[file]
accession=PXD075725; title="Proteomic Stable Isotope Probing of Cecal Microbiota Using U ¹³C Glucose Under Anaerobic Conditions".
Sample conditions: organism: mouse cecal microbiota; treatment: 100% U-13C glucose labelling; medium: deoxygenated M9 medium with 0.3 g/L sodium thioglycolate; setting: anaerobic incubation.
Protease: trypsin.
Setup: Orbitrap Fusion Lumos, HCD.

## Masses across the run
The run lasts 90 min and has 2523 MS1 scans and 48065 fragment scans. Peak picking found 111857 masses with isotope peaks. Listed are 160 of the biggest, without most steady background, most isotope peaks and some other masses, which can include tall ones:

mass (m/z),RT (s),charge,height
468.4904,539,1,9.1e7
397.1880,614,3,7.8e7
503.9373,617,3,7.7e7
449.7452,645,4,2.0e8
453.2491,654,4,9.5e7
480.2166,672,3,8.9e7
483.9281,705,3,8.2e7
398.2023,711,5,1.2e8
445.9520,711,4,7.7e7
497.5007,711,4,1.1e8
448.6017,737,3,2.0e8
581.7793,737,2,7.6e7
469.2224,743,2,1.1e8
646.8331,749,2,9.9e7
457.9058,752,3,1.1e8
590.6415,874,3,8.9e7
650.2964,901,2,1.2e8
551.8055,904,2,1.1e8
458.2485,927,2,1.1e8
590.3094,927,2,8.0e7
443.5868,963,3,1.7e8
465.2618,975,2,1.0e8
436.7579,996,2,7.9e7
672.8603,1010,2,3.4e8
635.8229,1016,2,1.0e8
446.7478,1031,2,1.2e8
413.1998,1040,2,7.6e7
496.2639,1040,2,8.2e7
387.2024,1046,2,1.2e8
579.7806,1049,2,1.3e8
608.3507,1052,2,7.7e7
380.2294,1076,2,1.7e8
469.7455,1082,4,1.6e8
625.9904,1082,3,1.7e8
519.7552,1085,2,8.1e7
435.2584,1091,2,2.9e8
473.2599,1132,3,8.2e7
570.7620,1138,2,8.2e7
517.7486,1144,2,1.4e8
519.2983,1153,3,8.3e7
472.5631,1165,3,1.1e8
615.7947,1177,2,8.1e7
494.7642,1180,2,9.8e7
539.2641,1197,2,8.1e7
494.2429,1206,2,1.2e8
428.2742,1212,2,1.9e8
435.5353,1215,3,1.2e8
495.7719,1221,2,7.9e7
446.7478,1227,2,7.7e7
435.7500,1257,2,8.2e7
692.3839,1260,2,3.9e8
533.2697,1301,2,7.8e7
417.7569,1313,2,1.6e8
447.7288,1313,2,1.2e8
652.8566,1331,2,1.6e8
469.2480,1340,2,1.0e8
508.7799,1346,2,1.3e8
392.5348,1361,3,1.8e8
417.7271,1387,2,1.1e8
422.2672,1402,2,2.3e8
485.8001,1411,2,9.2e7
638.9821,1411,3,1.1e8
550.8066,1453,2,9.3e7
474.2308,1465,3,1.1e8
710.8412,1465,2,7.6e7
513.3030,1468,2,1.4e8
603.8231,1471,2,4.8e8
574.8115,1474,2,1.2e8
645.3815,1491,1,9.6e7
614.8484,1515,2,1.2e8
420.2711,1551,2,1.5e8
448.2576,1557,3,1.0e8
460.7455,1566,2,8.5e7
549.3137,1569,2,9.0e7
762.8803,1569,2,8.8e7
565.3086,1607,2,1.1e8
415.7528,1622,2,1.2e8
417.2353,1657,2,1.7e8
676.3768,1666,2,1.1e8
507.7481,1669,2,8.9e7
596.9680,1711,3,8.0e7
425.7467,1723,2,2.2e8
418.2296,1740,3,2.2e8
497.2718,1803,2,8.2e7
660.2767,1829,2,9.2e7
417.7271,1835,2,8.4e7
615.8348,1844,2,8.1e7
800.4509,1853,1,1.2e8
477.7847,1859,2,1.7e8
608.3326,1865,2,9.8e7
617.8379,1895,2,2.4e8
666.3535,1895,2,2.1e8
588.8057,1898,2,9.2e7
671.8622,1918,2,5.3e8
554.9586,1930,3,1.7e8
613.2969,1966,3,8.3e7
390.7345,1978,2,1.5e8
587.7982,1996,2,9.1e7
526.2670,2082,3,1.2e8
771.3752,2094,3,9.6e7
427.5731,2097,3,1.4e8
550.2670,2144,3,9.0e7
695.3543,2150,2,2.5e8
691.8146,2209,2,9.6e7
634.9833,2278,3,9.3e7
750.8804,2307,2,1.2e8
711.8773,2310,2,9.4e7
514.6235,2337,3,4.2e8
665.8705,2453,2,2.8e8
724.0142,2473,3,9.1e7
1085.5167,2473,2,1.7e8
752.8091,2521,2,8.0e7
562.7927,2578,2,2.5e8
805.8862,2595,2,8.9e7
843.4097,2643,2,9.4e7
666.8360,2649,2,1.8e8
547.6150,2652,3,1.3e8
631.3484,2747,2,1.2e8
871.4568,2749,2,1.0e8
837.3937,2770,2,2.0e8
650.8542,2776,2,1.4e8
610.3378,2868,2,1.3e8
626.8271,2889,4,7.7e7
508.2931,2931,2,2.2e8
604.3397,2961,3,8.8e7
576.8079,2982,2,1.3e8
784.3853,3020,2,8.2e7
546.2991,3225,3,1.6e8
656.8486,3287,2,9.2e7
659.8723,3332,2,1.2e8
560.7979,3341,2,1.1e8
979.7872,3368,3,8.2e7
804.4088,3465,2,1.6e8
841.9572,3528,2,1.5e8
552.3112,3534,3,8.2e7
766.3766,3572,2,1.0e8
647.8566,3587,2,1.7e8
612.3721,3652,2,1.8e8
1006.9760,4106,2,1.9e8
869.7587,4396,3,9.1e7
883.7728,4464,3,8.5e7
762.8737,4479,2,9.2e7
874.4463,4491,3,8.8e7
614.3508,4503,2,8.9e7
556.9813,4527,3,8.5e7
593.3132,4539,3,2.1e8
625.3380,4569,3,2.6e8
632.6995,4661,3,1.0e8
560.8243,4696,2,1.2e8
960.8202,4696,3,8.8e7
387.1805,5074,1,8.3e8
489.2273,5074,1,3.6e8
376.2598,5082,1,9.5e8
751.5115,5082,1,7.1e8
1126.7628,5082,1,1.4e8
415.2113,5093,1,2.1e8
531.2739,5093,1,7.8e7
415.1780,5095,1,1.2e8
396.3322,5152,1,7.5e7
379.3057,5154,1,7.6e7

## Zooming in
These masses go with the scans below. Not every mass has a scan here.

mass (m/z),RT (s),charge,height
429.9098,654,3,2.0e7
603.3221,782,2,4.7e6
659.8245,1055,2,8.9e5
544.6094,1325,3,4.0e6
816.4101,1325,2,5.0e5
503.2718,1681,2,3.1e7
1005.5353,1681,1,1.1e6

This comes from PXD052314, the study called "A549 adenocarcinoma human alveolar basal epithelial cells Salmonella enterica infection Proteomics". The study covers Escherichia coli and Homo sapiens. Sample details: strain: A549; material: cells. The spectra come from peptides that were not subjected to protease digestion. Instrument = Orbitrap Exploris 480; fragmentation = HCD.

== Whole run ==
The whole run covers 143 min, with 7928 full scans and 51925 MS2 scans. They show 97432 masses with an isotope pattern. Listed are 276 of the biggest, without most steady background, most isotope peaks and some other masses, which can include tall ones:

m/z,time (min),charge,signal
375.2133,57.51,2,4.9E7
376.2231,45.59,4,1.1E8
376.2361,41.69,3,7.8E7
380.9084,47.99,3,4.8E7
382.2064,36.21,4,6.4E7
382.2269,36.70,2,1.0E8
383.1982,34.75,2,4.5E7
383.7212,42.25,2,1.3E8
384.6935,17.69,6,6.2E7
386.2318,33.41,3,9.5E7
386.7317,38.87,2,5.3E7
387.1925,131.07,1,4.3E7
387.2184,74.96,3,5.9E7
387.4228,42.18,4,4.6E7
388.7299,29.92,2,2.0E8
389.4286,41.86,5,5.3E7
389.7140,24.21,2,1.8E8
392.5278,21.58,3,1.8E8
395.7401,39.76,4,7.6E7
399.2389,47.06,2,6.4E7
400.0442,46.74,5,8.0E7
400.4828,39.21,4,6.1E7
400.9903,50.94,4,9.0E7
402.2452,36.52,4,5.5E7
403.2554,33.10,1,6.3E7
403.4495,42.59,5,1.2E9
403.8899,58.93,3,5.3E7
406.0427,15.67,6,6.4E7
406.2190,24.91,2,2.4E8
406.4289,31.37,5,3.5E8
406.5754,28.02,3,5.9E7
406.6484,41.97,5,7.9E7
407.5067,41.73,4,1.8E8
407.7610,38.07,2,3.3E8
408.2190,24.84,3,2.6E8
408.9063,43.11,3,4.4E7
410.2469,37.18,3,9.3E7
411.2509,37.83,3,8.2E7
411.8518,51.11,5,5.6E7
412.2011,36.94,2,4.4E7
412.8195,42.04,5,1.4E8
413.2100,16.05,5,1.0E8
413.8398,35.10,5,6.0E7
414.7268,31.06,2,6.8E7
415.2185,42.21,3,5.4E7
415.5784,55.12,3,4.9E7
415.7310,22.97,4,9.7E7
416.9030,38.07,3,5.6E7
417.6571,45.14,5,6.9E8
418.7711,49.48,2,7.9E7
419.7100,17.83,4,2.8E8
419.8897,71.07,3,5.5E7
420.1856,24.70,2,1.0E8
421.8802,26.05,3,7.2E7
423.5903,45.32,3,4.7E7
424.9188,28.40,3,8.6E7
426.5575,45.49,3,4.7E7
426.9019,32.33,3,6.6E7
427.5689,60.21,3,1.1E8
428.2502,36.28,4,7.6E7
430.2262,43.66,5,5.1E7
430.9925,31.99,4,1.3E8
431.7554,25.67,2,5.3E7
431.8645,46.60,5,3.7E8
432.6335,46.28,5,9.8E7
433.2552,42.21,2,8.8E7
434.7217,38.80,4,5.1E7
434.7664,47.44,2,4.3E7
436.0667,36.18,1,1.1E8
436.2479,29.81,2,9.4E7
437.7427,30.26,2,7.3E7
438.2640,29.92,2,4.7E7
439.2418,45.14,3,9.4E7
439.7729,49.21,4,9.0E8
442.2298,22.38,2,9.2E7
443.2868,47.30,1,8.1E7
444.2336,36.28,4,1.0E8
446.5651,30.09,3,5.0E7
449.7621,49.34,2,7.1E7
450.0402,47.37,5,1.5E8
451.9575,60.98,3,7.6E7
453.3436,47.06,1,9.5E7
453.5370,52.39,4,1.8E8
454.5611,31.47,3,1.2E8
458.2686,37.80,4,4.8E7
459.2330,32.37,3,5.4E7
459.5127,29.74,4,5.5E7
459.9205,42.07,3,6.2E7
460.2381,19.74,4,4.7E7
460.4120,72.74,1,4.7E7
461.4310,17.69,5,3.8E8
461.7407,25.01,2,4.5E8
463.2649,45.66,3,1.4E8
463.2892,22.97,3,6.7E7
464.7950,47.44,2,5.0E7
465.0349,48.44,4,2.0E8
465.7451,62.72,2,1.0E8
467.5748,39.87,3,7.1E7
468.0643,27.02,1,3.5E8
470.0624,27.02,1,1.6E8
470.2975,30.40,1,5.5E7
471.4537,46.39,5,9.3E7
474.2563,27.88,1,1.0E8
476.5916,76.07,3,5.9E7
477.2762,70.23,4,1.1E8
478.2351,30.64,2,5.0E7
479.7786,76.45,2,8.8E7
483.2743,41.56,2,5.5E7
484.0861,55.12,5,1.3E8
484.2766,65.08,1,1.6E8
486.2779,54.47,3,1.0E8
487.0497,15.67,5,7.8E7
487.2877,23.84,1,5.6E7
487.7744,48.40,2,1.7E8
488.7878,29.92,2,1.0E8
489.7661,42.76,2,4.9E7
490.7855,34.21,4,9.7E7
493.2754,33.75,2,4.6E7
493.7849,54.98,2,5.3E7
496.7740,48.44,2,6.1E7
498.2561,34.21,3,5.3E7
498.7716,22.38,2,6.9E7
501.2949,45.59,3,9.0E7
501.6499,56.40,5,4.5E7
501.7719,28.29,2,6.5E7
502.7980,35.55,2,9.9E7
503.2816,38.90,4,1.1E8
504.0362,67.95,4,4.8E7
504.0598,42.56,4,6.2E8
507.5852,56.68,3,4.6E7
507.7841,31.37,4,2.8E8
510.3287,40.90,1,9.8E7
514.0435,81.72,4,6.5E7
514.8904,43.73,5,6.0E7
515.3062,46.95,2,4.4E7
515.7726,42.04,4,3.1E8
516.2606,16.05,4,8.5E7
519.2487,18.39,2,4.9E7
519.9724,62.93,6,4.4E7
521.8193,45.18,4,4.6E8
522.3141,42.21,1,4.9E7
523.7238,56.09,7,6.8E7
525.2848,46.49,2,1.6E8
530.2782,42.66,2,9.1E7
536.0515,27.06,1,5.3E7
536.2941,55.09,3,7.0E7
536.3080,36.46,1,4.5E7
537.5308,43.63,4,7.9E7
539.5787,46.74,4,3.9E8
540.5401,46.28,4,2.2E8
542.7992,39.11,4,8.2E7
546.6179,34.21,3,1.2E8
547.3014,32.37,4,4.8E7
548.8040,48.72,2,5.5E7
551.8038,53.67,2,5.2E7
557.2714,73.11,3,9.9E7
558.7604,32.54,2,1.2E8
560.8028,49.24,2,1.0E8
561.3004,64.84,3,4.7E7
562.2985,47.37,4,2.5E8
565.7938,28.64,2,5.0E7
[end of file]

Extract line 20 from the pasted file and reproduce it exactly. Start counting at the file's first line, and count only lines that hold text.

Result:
469.2224,743,2,1.1e8